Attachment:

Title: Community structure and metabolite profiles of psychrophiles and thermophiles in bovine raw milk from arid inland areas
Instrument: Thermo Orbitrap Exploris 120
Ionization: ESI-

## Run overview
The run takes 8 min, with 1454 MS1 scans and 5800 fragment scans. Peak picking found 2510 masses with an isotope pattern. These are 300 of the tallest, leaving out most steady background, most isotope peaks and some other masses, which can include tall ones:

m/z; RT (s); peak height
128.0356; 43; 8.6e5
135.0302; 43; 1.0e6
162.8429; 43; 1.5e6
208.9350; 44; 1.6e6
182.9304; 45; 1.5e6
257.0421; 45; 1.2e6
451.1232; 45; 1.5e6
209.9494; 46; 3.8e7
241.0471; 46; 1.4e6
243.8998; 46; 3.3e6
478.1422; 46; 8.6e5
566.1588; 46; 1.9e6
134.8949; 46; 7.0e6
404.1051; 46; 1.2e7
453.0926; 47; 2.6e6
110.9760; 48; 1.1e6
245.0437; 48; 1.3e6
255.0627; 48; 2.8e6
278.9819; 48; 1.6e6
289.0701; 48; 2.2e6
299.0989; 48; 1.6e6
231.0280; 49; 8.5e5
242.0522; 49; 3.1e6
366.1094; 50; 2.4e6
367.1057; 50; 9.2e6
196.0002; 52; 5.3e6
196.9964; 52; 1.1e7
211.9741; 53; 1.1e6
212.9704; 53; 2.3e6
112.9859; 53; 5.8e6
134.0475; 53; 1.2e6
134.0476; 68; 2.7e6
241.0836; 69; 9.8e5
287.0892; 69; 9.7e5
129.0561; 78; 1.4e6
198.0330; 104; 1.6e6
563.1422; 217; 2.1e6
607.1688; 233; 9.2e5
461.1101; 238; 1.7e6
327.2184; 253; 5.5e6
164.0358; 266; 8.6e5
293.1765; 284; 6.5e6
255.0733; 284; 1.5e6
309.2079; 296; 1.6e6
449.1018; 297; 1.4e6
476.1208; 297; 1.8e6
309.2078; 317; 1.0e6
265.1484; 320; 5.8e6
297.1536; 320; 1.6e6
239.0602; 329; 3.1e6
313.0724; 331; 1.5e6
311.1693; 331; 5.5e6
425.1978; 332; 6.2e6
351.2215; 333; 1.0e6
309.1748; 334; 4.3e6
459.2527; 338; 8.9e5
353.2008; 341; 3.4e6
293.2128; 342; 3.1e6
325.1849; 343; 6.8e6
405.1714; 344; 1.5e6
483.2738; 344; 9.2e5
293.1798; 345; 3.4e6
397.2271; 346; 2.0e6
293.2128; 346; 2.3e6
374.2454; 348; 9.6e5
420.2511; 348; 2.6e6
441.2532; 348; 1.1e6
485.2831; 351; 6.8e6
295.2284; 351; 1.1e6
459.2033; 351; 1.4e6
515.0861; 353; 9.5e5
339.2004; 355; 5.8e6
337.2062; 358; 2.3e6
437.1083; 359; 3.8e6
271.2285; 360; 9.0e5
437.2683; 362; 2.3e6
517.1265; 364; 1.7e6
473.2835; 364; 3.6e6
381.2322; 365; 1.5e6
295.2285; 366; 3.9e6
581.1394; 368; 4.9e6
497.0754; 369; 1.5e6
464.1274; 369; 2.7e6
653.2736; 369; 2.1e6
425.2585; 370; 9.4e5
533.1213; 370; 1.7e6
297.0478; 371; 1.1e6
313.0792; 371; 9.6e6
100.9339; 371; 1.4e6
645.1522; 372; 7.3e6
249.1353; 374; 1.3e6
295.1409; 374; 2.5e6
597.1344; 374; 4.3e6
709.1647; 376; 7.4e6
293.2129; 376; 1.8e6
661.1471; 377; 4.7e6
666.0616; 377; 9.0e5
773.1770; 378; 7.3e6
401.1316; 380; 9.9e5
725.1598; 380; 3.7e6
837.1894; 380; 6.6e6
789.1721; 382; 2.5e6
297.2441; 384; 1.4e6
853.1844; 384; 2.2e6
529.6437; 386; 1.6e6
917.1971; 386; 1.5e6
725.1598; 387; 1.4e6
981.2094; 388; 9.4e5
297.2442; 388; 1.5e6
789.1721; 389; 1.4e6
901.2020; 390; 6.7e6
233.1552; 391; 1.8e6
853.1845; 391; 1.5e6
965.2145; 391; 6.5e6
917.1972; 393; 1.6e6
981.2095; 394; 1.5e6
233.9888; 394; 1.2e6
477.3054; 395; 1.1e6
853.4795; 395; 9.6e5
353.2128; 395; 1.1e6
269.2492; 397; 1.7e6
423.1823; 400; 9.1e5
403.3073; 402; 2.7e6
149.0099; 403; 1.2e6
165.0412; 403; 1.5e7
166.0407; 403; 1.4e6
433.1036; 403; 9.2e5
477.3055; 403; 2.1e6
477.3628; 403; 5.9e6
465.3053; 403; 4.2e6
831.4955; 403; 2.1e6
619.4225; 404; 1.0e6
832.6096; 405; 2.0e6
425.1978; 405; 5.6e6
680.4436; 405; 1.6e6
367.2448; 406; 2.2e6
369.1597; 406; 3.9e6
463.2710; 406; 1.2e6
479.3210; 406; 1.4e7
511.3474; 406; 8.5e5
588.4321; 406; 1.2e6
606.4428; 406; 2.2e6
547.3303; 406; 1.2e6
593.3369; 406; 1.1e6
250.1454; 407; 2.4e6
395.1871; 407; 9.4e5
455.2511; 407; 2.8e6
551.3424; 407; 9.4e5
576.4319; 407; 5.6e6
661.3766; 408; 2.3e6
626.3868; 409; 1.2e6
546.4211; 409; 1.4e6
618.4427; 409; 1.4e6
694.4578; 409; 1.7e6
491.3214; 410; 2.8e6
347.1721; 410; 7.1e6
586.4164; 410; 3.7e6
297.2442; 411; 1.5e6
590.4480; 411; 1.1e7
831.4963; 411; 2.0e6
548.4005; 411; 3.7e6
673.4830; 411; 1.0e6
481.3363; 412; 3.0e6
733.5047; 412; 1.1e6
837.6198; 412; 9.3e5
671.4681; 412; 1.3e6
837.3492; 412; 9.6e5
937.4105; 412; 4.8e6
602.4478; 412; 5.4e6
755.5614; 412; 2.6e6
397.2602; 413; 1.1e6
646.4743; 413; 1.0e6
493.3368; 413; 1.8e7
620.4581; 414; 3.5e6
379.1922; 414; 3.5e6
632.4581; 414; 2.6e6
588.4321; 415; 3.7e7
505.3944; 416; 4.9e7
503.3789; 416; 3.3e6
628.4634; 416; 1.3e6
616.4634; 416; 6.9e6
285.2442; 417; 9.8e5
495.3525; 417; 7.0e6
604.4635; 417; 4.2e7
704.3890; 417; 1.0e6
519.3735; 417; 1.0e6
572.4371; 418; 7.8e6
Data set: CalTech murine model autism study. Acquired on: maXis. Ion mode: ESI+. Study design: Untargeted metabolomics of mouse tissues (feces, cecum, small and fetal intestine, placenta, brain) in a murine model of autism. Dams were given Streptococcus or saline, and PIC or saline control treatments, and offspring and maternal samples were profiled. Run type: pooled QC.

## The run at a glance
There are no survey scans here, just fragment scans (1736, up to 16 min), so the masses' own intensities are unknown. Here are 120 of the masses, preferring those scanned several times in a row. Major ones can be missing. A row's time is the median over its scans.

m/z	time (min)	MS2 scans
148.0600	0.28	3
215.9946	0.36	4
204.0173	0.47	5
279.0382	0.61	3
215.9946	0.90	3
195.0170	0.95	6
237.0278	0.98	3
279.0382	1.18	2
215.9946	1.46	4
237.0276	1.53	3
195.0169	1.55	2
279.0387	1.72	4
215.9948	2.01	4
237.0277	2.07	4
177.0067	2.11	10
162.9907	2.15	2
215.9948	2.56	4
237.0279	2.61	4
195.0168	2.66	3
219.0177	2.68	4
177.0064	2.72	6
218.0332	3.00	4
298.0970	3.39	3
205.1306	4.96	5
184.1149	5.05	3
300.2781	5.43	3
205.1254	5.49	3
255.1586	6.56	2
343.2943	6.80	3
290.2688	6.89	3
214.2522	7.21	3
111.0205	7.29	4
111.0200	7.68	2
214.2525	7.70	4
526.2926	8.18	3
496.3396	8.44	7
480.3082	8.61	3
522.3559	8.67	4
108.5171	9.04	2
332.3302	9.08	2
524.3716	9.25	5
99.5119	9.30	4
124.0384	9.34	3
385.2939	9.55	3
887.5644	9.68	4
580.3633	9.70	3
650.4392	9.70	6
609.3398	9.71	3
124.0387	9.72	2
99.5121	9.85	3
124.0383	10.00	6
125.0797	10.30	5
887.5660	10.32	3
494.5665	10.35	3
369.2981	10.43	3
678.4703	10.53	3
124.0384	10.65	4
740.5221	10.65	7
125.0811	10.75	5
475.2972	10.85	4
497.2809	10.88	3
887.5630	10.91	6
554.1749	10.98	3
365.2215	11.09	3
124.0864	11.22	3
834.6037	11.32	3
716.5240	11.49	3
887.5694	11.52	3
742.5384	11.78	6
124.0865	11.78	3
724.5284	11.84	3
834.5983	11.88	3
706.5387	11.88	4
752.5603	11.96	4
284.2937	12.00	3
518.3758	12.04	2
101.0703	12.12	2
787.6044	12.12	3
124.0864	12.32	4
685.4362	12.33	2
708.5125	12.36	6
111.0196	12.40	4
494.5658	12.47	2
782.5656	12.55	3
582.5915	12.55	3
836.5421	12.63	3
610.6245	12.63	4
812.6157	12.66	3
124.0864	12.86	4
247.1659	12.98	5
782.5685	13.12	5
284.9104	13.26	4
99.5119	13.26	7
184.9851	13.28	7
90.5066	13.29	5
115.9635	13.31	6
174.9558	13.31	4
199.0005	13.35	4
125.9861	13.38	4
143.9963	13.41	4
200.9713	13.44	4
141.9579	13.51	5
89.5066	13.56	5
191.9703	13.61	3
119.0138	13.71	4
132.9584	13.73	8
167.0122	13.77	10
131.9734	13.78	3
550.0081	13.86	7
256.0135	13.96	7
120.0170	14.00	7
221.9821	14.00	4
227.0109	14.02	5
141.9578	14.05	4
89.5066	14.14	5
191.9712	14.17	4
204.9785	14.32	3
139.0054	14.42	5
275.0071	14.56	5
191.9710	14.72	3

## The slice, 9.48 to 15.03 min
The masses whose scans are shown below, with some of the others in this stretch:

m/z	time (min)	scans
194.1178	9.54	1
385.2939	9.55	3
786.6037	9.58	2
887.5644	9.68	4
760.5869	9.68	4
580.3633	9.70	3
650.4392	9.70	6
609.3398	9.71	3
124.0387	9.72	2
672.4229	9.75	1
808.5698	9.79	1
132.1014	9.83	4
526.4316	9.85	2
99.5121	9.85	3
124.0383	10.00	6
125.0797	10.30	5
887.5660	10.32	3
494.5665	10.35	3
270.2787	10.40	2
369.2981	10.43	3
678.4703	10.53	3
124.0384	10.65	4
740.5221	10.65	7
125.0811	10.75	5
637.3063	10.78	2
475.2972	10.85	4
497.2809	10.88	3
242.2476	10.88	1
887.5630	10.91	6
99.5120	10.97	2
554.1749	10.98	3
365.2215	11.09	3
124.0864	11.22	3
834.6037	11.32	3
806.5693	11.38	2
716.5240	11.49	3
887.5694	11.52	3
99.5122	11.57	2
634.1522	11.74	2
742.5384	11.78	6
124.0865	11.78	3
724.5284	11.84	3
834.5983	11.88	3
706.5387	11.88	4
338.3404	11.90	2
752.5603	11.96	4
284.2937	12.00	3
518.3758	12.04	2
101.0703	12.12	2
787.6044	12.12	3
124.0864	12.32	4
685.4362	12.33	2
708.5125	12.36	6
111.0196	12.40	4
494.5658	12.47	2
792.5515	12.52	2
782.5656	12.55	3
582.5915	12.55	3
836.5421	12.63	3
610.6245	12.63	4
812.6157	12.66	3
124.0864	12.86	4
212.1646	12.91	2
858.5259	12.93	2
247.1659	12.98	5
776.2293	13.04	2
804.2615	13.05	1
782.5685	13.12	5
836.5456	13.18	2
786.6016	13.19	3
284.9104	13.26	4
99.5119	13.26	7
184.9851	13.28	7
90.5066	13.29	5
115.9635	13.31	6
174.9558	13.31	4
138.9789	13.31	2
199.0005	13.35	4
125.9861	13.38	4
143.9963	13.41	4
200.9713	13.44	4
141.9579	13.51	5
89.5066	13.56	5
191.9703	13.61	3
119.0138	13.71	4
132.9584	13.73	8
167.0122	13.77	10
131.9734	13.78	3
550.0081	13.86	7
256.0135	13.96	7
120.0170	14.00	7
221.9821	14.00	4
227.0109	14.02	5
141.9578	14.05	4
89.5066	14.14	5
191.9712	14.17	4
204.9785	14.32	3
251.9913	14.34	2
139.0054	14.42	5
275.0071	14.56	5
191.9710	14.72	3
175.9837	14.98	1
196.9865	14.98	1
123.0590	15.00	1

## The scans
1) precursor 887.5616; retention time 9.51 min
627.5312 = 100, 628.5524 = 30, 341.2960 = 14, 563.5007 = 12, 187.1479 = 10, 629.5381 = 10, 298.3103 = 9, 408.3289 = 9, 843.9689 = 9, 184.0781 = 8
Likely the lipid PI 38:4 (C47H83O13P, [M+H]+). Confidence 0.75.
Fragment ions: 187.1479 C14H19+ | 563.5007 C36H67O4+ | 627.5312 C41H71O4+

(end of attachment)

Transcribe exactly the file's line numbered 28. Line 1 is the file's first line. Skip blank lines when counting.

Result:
231.0280; 49; 8.5e5